Overall size 8” x 5.3” 10.4” x 7.2” K2 – 25% smaller
Screen size 6” 9.7” DX – 2.5 x bigger
Resolution 800×600 @167ppi 1200×824 @150 ppi N/A
Max # books 1,500 3,500 DX – 2,000 more
Storage 2 GB, 1.4 usable 4 GB, 3.3 usable DX – 1.9 GB more
Battery life Up to 1 week Up to 1 week N/A
Free Wireless Yes Yes N/A
Free Case No No N/A
Price $259 US $489 US DX – 47% cheaper


GOOD – The DX has 2x the screen & 2x the storage.

BAD – The DX has nearly 2x the weight and 2x the cost.

WINNER – At half the price and half the weight, I opted to buy the Kindle 2.

OK, so all that looks good on paper, but what about the real test? How does this really look and feel? Let’s look at some key categories.

As I mentioned in a previous post, I hate hauling around bulky or unnecessary items. When it comes to packing your toolkit or travel bag, size matters. Here is the K2 next to some everyday items for perspective: 4GB Zune, dollar bill, K2 & Matt’s new book. (The Kindle 2 is shown in the optional case)

The Kindle 2 size compared to everyday objects

The K2 is definitely smaller than a standard geek book, not as wide as a dollar bill, slightly thicker than a Zune, & a lot thinner than my Palm Treo Pro phone (not shown).

In spite of the resolution and poor focus of my camera phone, you have to see the screen to believe it.

Good screen resolution indoors

When I unboxed the Kindle 2, I thought there was a sticker on it, but that was the actual screen.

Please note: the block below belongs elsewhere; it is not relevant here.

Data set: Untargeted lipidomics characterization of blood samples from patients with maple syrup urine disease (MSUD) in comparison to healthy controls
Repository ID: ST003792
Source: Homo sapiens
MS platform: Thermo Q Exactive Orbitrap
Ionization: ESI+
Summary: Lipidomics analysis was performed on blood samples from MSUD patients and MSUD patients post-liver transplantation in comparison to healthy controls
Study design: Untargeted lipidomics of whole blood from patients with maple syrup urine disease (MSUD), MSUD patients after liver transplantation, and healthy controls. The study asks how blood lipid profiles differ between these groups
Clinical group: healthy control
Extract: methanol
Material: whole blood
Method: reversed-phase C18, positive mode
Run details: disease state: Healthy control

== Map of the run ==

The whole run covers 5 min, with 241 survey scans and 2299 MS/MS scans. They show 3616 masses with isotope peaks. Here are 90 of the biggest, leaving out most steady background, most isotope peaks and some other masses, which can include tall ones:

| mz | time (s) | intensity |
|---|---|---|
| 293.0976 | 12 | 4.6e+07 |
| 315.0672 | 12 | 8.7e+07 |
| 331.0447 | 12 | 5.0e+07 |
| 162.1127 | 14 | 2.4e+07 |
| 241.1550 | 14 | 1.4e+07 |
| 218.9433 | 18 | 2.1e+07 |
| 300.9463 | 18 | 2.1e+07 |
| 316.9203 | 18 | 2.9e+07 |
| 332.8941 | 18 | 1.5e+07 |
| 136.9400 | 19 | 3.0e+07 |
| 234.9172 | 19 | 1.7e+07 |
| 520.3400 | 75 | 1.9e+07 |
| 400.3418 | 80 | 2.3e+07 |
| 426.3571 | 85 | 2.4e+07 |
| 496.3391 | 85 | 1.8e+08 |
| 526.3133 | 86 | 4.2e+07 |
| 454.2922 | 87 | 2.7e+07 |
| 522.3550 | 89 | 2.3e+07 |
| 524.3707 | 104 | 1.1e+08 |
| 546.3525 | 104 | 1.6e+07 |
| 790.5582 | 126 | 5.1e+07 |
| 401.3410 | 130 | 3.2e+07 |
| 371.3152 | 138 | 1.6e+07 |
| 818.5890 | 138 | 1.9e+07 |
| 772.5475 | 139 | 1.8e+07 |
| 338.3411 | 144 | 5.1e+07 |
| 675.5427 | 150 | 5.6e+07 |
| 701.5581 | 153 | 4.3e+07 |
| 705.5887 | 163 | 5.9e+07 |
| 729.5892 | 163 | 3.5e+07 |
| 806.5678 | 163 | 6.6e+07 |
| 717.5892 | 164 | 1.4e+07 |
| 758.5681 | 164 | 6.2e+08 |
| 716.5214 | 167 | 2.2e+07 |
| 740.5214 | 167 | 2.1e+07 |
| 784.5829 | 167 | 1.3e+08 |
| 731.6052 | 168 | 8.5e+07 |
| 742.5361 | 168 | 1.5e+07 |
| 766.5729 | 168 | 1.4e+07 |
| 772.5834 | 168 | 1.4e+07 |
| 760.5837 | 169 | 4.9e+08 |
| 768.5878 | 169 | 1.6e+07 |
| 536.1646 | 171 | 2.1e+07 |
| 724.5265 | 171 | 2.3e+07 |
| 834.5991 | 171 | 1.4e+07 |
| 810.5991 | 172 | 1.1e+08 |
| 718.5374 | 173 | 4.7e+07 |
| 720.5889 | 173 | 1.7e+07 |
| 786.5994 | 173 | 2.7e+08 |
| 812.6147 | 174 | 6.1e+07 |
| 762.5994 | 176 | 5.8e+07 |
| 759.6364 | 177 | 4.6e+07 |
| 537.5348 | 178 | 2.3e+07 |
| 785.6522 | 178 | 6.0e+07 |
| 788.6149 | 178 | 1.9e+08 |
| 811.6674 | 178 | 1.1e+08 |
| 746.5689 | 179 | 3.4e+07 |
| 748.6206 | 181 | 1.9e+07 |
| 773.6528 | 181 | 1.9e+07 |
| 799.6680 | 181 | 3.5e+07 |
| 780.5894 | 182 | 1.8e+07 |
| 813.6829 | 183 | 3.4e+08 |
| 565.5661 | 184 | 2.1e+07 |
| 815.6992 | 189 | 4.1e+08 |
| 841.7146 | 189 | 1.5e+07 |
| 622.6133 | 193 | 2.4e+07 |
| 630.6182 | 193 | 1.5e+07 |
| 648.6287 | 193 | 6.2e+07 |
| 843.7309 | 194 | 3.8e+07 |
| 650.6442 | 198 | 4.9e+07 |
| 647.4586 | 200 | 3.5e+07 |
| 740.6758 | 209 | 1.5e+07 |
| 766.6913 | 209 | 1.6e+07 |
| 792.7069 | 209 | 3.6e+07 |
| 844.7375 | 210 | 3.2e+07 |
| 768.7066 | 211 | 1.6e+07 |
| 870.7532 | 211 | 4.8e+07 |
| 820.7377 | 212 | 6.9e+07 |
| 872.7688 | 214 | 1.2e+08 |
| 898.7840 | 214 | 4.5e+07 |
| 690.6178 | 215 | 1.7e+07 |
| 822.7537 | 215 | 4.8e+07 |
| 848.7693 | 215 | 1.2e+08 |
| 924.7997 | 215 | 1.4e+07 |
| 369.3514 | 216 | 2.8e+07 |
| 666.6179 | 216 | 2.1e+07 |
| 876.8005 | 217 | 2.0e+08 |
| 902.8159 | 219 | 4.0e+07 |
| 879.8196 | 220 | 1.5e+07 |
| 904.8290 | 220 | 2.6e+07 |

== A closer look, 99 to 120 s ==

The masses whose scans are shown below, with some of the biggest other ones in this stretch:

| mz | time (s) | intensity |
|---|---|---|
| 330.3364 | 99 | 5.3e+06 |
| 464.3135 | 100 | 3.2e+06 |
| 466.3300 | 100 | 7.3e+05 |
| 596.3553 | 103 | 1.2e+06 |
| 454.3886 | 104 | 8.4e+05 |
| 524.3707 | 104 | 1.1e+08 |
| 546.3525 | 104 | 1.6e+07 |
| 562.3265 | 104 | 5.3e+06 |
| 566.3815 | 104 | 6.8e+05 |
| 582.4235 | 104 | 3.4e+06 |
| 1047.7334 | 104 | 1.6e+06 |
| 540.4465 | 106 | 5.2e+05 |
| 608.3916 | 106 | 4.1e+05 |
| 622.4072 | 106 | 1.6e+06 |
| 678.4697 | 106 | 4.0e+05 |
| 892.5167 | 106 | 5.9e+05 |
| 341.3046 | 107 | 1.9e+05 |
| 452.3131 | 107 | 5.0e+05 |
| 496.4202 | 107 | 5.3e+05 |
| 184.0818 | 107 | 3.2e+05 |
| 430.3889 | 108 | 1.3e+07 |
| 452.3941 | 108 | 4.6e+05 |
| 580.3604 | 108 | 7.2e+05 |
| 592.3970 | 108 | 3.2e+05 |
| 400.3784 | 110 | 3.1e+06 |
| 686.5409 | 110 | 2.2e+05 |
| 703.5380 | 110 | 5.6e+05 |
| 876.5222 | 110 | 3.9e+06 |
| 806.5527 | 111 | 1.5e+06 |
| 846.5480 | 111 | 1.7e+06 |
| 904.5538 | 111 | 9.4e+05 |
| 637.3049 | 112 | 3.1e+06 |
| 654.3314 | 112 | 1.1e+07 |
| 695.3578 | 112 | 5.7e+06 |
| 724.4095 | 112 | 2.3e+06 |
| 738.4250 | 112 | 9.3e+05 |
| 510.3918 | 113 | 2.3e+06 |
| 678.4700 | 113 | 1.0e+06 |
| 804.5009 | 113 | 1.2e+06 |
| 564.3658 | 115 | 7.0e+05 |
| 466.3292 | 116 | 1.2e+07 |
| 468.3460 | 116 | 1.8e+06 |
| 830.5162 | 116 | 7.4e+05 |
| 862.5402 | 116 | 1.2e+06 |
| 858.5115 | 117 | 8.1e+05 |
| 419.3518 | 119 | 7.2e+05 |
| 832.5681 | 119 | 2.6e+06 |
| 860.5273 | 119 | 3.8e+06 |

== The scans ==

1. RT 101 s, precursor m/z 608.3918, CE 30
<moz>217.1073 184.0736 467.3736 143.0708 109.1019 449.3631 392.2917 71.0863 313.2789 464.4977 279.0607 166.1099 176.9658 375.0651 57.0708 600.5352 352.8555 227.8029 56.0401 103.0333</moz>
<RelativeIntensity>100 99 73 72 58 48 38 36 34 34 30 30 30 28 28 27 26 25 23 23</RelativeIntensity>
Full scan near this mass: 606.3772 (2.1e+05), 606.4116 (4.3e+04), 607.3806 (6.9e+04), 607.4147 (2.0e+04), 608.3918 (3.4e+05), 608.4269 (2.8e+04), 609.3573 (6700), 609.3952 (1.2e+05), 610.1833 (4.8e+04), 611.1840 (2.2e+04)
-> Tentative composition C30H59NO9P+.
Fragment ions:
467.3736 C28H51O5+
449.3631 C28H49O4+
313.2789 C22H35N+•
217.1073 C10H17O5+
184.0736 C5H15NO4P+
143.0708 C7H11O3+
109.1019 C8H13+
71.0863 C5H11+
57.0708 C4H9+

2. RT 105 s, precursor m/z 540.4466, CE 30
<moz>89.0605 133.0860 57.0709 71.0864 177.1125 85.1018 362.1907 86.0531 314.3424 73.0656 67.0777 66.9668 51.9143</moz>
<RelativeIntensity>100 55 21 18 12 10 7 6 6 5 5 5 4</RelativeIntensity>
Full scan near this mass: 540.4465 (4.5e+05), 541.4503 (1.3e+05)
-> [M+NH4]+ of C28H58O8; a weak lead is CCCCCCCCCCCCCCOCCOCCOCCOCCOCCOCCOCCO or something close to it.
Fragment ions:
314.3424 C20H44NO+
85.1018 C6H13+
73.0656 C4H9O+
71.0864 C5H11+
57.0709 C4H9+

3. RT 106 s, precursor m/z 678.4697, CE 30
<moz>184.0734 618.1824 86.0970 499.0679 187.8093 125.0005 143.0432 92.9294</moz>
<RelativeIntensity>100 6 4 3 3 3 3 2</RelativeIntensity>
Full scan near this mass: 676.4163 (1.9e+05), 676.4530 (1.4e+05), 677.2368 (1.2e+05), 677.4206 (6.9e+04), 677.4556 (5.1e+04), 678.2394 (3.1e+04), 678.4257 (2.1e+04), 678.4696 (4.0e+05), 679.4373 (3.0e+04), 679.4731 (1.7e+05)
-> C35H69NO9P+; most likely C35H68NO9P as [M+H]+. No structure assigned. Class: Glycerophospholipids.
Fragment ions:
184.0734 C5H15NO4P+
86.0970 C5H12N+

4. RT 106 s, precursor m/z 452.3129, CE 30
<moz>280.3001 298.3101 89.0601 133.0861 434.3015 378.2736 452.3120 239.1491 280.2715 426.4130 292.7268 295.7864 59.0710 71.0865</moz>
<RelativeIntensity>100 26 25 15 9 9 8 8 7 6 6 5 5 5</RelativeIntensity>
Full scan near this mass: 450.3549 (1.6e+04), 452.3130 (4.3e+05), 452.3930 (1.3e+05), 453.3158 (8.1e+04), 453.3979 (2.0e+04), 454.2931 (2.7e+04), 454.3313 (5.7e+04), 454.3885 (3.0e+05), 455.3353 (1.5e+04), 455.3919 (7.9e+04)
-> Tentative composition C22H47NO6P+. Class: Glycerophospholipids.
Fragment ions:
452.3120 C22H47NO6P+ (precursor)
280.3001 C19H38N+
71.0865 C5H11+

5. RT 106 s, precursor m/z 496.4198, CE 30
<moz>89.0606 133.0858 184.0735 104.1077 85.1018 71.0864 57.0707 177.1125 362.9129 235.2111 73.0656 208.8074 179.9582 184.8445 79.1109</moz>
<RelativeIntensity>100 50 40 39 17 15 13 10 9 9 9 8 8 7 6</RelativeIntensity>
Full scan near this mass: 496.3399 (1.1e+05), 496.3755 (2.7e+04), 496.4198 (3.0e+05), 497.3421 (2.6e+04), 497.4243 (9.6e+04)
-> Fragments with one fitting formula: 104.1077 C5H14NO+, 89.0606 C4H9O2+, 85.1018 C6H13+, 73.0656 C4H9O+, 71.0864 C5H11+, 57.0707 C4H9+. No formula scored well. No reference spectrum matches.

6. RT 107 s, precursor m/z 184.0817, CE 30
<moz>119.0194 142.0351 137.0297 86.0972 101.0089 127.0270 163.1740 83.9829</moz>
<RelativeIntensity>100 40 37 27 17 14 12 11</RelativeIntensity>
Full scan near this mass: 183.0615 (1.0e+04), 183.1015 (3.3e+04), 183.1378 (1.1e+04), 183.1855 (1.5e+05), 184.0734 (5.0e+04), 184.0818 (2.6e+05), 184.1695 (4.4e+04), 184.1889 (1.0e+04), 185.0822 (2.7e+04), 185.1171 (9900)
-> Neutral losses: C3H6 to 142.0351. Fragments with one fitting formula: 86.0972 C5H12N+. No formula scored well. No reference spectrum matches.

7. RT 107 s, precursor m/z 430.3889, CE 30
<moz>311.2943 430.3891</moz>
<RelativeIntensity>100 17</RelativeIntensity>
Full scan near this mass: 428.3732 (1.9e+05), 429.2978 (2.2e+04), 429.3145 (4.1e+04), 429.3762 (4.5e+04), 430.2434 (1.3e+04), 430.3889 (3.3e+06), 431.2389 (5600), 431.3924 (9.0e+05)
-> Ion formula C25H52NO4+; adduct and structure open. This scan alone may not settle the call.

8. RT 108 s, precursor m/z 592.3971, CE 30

Physical size compared a CD

Other than the background having a gray tinge to it (rather than a true white) it looks like a real printed page. For me the gray was a bit distracting at first, but I’m already used to it. The picture above is showing my website, not an eBook. The camera phone doesn’t do the Kindle justice. This is a VERY impressive screen.

Though contrary to popular belief, geeks do go outside in the sun for things other than driving to a customer site to fix a computer. Here is the Kindle 2 outside at noon with the sun behind me as I took the picture.

Outdoor reading looks great

That’s full daylight, no clouds, with the sun shining right on it.

If you try to use the Kindle as a mirror, it is possible to get a flare on the screen, but I really had to aim just right to get this much glare.

Intentional glare from the sun

Just a slight shift and the sun spot was gone. Readability outside is as-good, if not better than indoors.

The Kindle is designed to access the web, not to surf it. The screen shots above show that you can indeed surf the web though and read blogs and such. Just don’t expect a desktop PC web experience.

One of the killer features for me (and pretty much the primary reason I bought the Kindle) was the native ability for the Kindle 2 to read PDF documents. You just plug in your USB / charging cable and the Kindle shows up in Windows Explorer like a USB drive.

Drag-and-drop files onto the Kindle 2

Drag-and-drop, you’re done. I have gobs of Microsoft Press books that include a CD in the back with a PDF version of the book. You can just plug in the Kindle, insert the CD, and drag and drop the PDF into the Kindle.